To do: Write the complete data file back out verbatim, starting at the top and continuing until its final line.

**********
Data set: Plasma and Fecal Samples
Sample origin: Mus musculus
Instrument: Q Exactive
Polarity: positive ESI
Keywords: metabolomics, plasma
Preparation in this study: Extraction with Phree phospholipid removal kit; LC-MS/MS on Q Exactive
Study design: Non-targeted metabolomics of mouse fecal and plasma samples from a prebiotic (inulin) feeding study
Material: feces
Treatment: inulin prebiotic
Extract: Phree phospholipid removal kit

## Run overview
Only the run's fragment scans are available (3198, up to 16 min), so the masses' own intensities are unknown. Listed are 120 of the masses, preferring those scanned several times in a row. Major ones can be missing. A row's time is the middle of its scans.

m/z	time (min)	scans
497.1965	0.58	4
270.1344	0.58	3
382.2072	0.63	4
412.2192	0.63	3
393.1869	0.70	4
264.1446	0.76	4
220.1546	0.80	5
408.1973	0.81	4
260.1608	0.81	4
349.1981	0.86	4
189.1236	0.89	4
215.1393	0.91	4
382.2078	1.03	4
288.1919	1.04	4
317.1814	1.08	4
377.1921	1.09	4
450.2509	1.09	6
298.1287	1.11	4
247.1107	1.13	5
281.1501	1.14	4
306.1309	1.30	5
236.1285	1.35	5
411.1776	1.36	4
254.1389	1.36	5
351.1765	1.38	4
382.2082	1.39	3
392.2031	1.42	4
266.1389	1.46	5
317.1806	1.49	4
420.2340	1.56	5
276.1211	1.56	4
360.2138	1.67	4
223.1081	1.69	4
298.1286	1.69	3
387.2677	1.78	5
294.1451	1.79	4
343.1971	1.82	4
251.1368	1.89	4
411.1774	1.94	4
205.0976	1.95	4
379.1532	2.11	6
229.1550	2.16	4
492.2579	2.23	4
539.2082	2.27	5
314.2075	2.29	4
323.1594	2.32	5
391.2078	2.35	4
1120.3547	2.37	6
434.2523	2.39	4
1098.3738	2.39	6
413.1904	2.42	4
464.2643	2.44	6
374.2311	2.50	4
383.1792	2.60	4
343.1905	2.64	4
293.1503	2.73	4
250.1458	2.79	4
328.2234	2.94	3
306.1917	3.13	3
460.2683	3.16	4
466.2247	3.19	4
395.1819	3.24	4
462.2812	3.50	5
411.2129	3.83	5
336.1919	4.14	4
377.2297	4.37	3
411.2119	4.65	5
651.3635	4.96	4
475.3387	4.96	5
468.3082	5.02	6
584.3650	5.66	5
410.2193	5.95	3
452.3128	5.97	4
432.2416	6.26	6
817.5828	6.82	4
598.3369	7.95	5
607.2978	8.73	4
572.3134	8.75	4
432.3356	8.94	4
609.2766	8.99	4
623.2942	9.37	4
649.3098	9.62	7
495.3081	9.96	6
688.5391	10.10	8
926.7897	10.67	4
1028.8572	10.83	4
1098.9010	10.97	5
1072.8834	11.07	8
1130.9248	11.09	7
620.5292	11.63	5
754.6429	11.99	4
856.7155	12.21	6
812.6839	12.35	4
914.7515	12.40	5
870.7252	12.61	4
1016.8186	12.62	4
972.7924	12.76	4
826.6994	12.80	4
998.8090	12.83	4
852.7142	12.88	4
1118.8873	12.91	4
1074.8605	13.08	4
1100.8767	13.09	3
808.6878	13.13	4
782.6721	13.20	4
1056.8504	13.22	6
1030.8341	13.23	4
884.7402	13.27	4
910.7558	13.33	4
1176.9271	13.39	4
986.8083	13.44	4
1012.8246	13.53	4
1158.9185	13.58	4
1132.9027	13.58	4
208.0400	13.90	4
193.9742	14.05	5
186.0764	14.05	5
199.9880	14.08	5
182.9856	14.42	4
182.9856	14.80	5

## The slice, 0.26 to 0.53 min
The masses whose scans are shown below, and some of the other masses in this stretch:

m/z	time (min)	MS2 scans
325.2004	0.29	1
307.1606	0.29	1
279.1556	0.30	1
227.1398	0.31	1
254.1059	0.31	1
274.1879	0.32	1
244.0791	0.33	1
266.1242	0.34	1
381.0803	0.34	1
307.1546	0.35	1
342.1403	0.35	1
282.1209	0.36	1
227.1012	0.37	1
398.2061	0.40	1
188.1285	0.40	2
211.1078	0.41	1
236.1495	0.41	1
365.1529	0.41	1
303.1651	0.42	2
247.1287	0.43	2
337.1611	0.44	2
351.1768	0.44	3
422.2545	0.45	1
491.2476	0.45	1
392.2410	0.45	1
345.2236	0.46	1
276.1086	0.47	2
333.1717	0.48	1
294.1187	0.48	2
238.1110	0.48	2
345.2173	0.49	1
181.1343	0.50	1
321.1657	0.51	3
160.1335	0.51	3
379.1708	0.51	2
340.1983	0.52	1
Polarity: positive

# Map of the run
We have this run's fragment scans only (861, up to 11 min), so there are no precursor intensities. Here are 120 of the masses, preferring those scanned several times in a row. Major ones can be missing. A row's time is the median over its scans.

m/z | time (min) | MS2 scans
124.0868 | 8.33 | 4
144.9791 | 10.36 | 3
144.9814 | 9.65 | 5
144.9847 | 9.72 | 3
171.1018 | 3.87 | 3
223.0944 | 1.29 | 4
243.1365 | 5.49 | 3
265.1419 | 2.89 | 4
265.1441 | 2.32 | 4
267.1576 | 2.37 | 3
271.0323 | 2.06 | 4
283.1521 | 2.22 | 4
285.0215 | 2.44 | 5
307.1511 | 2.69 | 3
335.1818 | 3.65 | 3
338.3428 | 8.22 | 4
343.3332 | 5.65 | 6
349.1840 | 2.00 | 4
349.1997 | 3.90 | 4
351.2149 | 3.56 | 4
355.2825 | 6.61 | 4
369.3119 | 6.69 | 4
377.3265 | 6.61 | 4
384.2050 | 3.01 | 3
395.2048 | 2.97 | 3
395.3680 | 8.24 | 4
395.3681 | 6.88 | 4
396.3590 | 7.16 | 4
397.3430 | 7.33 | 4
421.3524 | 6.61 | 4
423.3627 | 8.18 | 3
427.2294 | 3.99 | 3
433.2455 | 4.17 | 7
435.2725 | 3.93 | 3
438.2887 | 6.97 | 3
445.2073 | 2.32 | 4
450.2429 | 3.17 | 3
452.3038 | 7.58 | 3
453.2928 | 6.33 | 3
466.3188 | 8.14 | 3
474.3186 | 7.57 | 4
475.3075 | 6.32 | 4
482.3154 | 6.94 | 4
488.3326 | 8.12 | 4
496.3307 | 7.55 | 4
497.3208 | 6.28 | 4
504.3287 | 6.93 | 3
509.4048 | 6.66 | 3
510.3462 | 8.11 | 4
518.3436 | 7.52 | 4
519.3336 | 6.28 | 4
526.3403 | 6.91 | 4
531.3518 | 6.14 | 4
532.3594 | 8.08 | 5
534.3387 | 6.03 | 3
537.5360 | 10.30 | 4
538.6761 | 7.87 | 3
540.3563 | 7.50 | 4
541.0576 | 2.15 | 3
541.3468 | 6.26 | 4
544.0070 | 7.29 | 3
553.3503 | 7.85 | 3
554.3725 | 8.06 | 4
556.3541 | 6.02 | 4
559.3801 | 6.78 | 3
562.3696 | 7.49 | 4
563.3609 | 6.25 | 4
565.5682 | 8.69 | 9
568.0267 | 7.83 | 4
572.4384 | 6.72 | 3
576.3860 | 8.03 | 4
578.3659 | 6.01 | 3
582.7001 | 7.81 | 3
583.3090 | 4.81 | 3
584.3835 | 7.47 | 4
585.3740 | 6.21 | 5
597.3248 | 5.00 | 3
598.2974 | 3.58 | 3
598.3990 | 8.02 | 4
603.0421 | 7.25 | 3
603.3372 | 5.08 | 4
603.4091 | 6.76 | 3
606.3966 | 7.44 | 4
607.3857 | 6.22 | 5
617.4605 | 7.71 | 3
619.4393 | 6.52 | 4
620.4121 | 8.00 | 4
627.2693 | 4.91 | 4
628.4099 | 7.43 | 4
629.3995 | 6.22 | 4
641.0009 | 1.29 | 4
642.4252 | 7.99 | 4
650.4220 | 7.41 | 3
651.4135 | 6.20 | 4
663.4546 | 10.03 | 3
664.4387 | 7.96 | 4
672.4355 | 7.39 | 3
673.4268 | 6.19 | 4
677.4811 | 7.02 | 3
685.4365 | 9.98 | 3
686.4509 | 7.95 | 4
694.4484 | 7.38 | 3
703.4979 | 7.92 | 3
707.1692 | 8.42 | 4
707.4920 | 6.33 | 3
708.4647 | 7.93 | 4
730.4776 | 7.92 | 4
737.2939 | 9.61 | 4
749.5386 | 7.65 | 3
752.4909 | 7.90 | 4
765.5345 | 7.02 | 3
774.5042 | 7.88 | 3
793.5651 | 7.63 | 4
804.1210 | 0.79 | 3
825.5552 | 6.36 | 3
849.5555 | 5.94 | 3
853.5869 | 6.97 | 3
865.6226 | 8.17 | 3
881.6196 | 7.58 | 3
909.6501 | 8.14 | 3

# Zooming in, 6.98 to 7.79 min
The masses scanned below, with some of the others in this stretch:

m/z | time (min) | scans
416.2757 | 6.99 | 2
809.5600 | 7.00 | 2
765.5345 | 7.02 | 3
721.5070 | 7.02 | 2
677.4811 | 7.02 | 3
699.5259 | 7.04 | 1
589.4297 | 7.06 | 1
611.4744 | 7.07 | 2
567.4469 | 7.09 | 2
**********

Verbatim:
Data set: Plasma and Fecal Samples
Sample origin: Mus musculus
Instrument: Q Exactive
Polarity: positive ESI
Keywords: metabolomics, plasma
Preparation in this study: Extraction with Phree phospholipid removal kit; LC-MS/MS on Q Exactive
Study design: Non-targeted metabolomics of mouse fecal and plasma samples from a prebiotic (inulin) feeding study
Material: feces
Treatment: inulin prebiotic
Extract: Phree phospholipid removal kit

## Run overview
Only the run's fragment scans are available (3198, up to 16 min), so the masses' own intensities are unknown. Listed are 120 of the masses, preferring those scanned several times in a row. Major ones can be missing. A row's time is the middle of its scans.

m/z	time (min)	scans
497.1965	0.58	4
270.1344	0.58	3
382.2072	0.63	4
412.2192	0.63	3
393.1869	0.70	4
264.1446	0.76	4
220.1546	0.80	5
408.1973	0.81	4
260.1608	0.81	4
349.1981	0.86	4
189.1236	0.89	4
215.1393	0.91	4
382.2078	1.03	4
288.1919	1.04	4
317.1814	1.08	4
377.1921	1.09	4
450.2509	1.09	6
298.1287	1.11	4
247.1107	1.13	5
281.1501	1.14	4
306.1309	1.30	5
236.1285	1.35	5
411.1776	1.36	4
254.1389	1.36	5
351.1765	1.38	4
382.2082	1.39	3
392.2031	1.42	4
266.1389	1.46	5
317.1806	1.49	4
420.2340	1.56	5
276.1211	1.56	4
360.2138	1.67	4
223.1081	1.69	4
298.1286	1.69	3
387.2677	1.78	5
294.1451	1.79	4
343.1971	1.82	4
251.1368	1.89	4
411.1774	1.94	4
205.0976	1.95	4
379.1532	2.11	6
229.1550	2.16	4
492.2579	2.23	4
539.2082	2.27	5
314.2075	2.29	4
323.1594	2.32	5
391.2078	2.35	4
1120.3547	2.37	6
434.2523	2.39	4
1098.3738	2.39	6
413.1904	2.42	4
464.2643	2.44	6
374.2311	2.50	4
383.1792	2.60	4
343.1905	2.64	4
293.1503	2.73	4
250.1458	2.79	4
328.2234	2.94	3
306.1917	3.13	3
460.2683	3.16	4
466.2247	3.19	4
395.1819	3.24	4
462.2812	3.50	5
411.2129	3.83	5
336.1919	4.14	4
377.2297	4.37	3
411.2119	4.65	5
651.3635	4.96	4
475.3387	4.96	5
468.3082	5.02	6
584.3650	5.66	5
410.2193	5.95	3
452.3128	5.97	4
432.2416	6.26	6
817.5828	6.82	4
598.3369	7.95	5
607.2978	8.73	4
572.3134	8.75	4
432.3356	8.94	4
609.2766	8.99	4
623.2942	9.37	4
649.3098	9.62	7
495.3081	9.96	6
688.5391	10.10	8
926.7897	10.67	4
1028.8572	10.83	4
1098.9010	10.97	5
1072.8834	11.07	8
1130.9248	11.09	7
620.5292	11.63	5
754.6429	11.99	4
856.7155	12.21	6
812.6839	12.35	4
914.7515	12.40	5
870.7252	12.61	4
1016.8186	12.62	4
972.7924	12.76	4
826.6994	12.80	4
998.8090	12.83	4
852.7142	12.88	4
1118.8873	12.91	4
1074.8605	13.08	4
1100.8767	13.09	3
808.6878	13.13	4
782.6721	13.20	4
1056.8504	13.22	6
1030.8341	13.23	4
884.7402	13.27	4
910.7558	13.33	4
1176.9271	13.39	4
986.8083	13.44	4
1012.8246	13.53	4
1158.9185	13.58	4
1132.9027	13.58	4
208.0400	13.90	4
193.9742	14.05	5
186.0764	14.05	5
199.9880	14.08	5
182.9856	14.42	4
182.9856	14.80	5

## The slice, 0.26 to 0.53 min
The masses whose scans are shown below, and some of the other masses in this stretch:

m/z	time (min)	MS2 scans
325.2004	0.29	1
307.1606	0.29	1
279.1556	0.30	1
227.1398	0.31	1
254.1059	0.31	1
274.1879	0.32	1
244.0791	0.33	1
266.1242	0.34	1
381.0803	0.34	1
307.1546	0.35	1
342.1403	0.35	1
282.1209	0.36	1
227.1012	0.37	1
398.2061	0.40	1
188.1285	0.40	2
211.1078	0.41	1
236.1495	0.41	1
365.1529	0.41	1
303.1651	0.42	2
247.1287	0.43	2
337.1611	0.44	2
351.1768	0.44	3
422.2545	0.45	1
491.2476	0.45	1
392.2410	0.45	1
345.2236	0.46	1
276.1086	0.47	2
333.1717	0.48	1
294.1187	0.48	2
238.1110	0.48	2
345.2173	0.49	1
181.1343	0.50	1
321.1657	0.51	3
160.1335	0.51	3
379.1708	0.51	2
340.1983	0.52	1
Polarity: positive

# Map of the run
We have this run's fragment scans only (861, up to 11 min), so there are no precursor intensities. Here are 120 of the masses, preferring those scanned several times in a row. Major ones can be missing. A row's time is the median over its scans.

m/z | time (min) | MS2 scans
124.0868 | 8.33 | 4
144.9791 | 10.36 | 3
144.9814 | 9.65 | 5
144.9847 | 9.72 | 3
171.1018 | 3.87 | 3
223.0944 | 1.29 | 4
243.1365 | 5.49 | 3
265.1419 | 2.89 | 4
265.1441 | 2.32 | 4
267.1576 | 2.37 | 3
271.0323 | 2.06 | 4
283.1521 | 2.22 | 4
285.0215 | 2.44 | 5
307.1511 | 2.69 | 3
335.1818 | 3.65 | 3
338.3428 | 8.22 | 4
343.3332 | 5.65 | 6
349.1840 | 2.00 | 4
349.1997 | 3.90 | 4
351.2149 | 3.56 | 4
355.2825 | 6.61 | 4
369.3119 | 6.69 | 4
377.3265 | 6.61 | 4
384.2050 | 3.01 | 3
395.2048 | 2.97 | 3
395.3680 | 8.24 | 4
395.3681 | 6.88 | 4
396.3590 | 7.16 | 4
397.3430 | 7.33 | 4
421.3524 | 6.61 | 4
423.3627 | 8.18 | 3
427.2294 | 3.99 | 3
433.2455 | 4.17 | 7
435.2725 | 3.93 | 3
438.2887 | 6.97 | 3
445.2073 | 2.32 | 4
450.2429 | 3.17 | 3
452.3038 | 7.58 | 3
453.2928 | 6.33 | 3
466.3188 | 8.14 | 3
474.3186 | 7.57 | 4
475.3075 | 6.32 | 4
482.3154 | 6.94 | 4
488.3326 | 8.12 | 4
496.3307 | 7.55 | 4
497.3208 | 6.28 | 4
504.3287 | 6.93 | 3
509.4048 | 6.66 | 3
510.3462 | 8.11 | 4
518.3436 | 7.52 | 4
519.3336 | 6.28 | 4
526.3403 | 6.91 | 4
531.3518 | 6.14 | 4
532.3594 | 8.08 | 5
534.3387 | 6.03 | 3
537.5360 | 10.30 | 4
538.6761 | 7.87 | 3
540.3563 | 7.50 | 4
541.0576 | 2.15 | 3
541.3468 | 6.26 | 4
544.0070 | 7.29 | 3
553.3503 | 7.85 | 3
554.3725 | 8.06 | 4
556.3541 | 6.02 | 4
559.3801 | 6.78 | 3
562.3696 | 7.49 | 4
563.3609 | 6.25 | 4
565.5682 | 8.69 | 9
568.0267 | 7.83 | 4
572.4384 | 6.72 | 3
576.3860 | 8.03 | 4
578.3659 | 6.01 | 3
582.7001 | 7.81 | 3
583.3090 | 4.81 | 3
584.3835 | 7.47 | 4
585.3740 | 6.21 | 5
597.3248 | 5.00 | 3
598.2974 | 3.58 | 3
598.3990 | 8.02 | 4
603.0421 | 7.25 | 3
603.3372 | 5.08 | 4
603.4091 | 6.76 | 3
606.3966 | 7.44 | 4
607.3857 | 6.22 | 5
617.4605 | 7.71 | 3
619.4393 | 6.52 | 4
620.4121 | 8.00 | 4
627.2693 | 4.91 | 4
628.4099 | 7.43 | 4
629.3995 | 6.22 | 4
641.0009 | 1.29 | 4
642.4252 | 7.99 | 4
650.4220 | 7.41 | 3
651.4135 | 6.20 | 4
663.4546 | 10.03 | 3
664.4387 | 7.96 | 4
672.4355 | 7.39 | 3
673.4268 | 6.19 | 4
677.4811 | 7.02 | 3
685.4365 | 9.98 | 3
686.4509 | 7.95 | 4
694.4484 | 7.38 | 3
703.4979 | 7.92 | 3
707.1692 | 8.42 | 4
707.4920 | 6.33 | 3
708.4647 | 7.93 | 4
730.4776 | 7.92 | 4
737.2939 | 9.61 | 4
749.5386 | 7.65 | 3
752.4909 | 7.90 | 4
765.5345 | 7.02 | 3
774.5042 | 7.88 | 3
793.5651 | 7.63 | 4
804.1210 | 0.79 | 3
825.5552 | 6.36 | 3
849.5555 | 5.94 | 3
853.5869 | 6.97 | 3
865.6226 | 8.17 | 3
881.6196 | 7.58 | 3
909.6501 | 8.14 | 3

# Zooming in, 6.98 to 7.79 min
The masses scanned below, with some of the others in this stretch:

m/z | time (min) | scans
416.2757 | 6.99 | 2
809.5600 | 7.00 | 2
765.5345 | 7.02 | 3
721.5070 | 7.02 | 2
677.4811 | 7.02 | 3
699.5259 | 7.04 | 1
589.4297 | 7.06 | 1
611.4744 | 7.07 | 2
567.4469 | 7.09 | 2